The sellers of structured CDs categorize them as “fixed income” although they are dependent on the performance of underlying equities or baskets of equities, raising questions (to begin with) about their suitability for retired investors and the role of structured CDs in any portfolio that is properly asset-allocated. FDIC protection of the principal is a selling point. On the downside, these instruments tie up the investor’s principal for a number of years, the coupon yields are often unpredictable beforehand, and the calculations are often obscure and complex, with tricky caps and limits.
Among the hundreds of structured CDs offerings by major issuers this one distinguishes itself by its complexity. It pays off quarterly based on the number of days the S&P 500 exceeds a pre-determined level, with two other factors for interest and leverage. That interest factor fluctuates through the life of the CD. After the first year, that interest factor is dependent on the difference between a stated rate and the six-month LIBOR at the interest reset date. That calculated rate must fall between 0% (the minimum rate) and a maximum interest rate that changes during the entire term. This is what comes back to the investor, assuming the issuer hasn’t called back the paper, which it can do at any time. As to whether this was an earnest market calculation by the financial engineers at JPMorganChase, we cannot say, but the calculation seems to build in a number of basic protections for the issuer and a number of basic question marks for the investor.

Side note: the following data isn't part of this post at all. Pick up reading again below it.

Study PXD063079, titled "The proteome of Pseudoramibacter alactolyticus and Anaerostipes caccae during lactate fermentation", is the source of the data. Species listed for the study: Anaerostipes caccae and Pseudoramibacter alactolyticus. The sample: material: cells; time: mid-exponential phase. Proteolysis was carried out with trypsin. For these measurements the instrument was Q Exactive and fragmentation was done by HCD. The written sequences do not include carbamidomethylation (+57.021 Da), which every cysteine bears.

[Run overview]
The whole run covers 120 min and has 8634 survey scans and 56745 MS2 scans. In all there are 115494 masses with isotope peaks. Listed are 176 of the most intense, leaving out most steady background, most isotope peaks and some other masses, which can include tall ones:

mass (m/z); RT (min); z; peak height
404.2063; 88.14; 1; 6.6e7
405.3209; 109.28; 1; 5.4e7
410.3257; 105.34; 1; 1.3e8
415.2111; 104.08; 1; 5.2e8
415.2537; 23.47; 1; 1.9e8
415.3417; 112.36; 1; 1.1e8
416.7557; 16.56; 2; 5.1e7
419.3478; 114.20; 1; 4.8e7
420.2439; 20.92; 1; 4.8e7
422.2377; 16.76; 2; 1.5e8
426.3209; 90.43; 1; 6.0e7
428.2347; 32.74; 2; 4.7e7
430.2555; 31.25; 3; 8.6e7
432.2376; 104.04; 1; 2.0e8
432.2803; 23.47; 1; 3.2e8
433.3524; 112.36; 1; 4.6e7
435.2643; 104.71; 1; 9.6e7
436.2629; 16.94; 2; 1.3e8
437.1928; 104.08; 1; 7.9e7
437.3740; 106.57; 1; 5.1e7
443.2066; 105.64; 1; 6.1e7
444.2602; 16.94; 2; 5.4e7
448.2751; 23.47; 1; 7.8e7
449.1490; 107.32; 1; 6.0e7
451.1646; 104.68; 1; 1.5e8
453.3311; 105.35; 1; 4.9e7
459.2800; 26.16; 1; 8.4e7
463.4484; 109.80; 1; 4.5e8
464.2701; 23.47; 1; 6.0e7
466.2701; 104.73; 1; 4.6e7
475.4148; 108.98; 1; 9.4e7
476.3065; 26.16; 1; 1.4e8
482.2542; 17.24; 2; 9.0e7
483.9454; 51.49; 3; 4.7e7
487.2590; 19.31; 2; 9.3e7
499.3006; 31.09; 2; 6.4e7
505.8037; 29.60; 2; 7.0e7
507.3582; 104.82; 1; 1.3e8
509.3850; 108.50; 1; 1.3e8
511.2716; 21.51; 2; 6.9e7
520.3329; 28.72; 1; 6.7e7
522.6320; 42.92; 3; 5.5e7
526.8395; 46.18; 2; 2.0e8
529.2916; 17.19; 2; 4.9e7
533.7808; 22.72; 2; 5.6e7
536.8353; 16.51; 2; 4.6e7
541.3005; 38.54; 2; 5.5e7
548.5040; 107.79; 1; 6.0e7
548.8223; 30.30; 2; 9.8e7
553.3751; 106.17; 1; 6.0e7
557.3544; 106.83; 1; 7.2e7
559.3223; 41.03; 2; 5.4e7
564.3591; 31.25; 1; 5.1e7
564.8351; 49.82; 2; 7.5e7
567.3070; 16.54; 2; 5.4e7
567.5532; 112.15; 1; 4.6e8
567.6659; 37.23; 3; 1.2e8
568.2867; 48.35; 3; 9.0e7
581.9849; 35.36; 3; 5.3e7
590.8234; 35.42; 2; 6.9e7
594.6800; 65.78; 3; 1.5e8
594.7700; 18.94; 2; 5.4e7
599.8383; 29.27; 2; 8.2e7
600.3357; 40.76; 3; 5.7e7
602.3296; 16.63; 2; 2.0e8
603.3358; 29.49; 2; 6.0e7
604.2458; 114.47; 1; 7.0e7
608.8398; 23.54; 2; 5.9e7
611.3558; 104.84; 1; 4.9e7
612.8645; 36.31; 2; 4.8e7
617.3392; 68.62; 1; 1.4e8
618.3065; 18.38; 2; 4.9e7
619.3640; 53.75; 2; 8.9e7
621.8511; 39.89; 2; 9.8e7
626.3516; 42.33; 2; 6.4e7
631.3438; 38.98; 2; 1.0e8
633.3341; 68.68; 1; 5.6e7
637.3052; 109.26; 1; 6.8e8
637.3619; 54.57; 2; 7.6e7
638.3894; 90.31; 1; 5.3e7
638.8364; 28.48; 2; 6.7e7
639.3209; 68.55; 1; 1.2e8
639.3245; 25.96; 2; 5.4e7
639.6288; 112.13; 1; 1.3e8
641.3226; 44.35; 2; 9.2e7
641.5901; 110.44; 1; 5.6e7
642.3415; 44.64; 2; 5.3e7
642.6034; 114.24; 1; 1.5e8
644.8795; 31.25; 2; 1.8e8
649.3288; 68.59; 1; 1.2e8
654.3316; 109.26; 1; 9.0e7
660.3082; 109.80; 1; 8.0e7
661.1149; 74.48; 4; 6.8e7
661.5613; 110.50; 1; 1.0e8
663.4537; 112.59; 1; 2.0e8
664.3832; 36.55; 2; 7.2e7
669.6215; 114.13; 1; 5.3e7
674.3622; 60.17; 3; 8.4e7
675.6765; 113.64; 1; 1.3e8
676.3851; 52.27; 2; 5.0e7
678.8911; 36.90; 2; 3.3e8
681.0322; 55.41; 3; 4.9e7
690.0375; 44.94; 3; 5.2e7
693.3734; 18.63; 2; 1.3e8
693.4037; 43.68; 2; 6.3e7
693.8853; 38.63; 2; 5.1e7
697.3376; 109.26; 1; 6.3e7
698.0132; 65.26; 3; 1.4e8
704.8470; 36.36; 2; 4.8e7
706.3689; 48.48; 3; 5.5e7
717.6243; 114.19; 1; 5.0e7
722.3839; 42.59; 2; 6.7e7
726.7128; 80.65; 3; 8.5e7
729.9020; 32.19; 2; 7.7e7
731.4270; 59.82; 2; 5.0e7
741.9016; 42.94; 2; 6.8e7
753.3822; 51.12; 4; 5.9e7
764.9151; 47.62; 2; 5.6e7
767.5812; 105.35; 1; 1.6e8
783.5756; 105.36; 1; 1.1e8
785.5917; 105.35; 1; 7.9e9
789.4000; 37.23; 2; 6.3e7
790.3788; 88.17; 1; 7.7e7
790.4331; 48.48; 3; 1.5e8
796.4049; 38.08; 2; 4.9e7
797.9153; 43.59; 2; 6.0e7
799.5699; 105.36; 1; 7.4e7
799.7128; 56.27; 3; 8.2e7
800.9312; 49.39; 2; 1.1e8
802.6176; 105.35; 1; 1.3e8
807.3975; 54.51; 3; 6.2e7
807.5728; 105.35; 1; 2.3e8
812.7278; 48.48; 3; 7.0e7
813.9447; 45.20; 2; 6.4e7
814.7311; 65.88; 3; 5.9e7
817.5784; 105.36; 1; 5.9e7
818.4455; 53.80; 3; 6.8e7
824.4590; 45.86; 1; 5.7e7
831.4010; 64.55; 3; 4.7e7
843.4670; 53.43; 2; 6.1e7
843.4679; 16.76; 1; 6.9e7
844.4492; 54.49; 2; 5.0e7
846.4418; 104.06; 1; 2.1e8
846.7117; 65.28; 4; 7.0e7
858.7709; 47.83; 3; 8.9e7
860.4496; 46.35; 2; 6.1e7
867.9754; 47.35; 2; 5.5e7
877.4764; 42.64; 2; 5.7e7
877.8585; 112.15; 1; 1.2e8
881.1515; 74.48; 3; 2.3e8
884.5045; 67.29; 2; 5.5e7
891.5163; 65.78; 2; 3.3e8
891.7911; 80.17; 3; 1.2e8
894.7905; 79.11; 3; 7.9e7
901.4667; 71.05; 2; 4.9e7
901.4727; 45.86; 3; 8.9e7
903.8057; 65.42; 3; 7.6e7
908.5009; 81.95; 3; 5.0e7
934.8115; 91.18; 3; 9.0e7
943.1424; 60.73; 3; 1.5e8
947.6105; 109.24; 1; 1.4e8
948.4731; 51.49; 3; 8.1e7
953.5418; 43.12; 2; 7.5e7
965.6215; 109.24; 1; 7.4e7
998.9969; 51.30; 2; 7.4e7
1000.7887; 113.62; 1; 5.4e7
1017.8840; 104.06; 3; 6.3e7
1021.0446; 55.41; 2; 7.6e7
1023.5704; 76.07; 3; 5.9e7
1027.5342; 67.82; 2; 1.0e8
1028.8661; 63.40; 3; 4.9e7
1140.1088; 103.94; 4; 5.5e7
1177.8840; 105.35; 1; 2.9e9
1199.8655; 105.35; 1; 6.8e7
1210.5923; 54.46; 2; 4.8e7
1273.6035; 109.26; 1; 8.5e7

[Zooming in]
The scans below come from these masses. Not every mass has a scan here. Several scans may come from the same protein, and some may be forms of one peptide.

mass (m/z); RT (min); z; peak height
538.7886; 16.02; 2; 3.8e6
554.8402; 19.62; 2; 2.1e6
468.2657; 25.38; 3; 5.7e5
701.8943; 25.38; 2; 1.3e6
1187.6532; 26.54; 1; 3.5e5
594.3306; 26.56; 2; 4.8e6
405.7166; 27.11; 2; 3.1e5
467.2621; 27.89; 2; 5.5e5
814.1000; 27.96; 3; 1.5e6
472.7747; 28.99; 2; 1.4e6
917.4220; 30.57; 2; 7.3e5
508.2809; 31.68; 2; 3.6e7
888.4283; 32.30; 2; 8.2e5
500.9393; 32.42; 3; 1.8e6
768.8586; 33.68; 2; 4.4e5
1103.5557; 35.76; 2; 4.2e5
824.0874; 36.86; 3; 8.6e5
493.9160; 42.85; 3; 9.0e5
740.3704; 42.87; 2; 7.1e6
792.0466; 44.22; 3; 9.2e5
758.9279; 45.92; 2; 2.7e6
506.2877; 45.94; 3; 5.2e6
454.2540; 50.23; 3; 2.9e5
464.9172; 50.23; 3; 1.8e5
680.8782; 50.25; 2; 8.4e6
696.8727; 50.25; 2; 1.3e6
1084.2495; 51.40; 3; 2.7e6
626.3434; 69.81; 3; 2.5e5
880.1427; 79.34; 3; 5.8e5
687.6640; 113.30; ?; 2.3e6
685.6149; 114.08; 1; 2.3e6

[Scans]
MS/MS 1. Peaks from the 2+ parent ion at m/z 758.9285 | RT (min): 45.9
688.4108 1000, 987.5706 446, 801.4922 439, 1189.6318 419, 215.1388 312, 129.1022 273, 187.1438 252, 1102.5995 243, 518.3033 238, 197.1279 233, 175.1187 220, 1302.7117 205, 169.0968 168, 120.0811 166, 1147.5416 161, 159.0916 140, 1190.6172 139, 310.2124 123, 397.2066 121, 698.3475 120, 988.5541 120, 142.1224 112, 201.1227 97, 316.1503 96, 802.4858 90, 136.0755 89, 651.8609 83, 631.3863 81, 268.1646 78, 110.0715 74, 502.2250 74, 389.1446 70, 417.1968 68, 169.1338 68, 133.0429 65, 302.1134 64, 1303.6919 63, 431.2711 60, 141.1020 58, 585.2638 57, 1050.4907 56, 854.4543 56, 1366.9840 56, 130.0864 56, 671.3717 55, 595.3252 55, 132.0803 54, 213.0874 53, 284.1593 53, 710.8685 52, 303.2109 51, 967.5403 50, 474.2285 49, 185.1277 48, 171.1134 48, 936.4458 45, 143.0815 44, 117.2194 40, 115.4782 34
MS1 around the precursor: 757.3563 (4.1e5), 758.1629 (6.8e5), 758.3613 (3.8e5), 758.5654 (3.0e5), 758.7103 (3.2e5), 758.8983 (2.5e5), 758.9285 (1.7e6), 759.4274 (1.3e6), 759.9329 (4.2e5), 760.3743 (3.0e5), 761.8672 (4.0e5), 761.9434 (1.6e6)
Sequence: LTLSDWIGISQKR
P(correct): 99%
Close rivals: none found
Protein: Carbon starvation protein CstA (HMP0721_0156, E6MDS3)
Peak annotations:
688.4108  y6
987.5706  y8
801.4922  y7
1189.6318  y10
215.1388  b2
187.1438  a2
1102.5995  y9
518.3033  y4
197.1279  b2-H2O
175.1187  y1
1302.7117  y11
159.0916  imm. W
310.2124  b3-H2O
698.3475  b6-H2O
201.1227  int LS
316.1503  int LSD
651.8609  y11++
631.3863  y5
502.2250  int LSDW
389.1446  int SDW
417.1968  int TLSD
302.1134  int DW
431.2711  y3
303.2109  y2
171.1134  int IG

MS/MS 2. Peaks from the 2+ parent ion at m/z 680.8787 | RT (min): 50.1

Thanks to securities expert Craig McCann and his associates at the Securities Litigation and Consulting Group for highlighting and researching this particular product.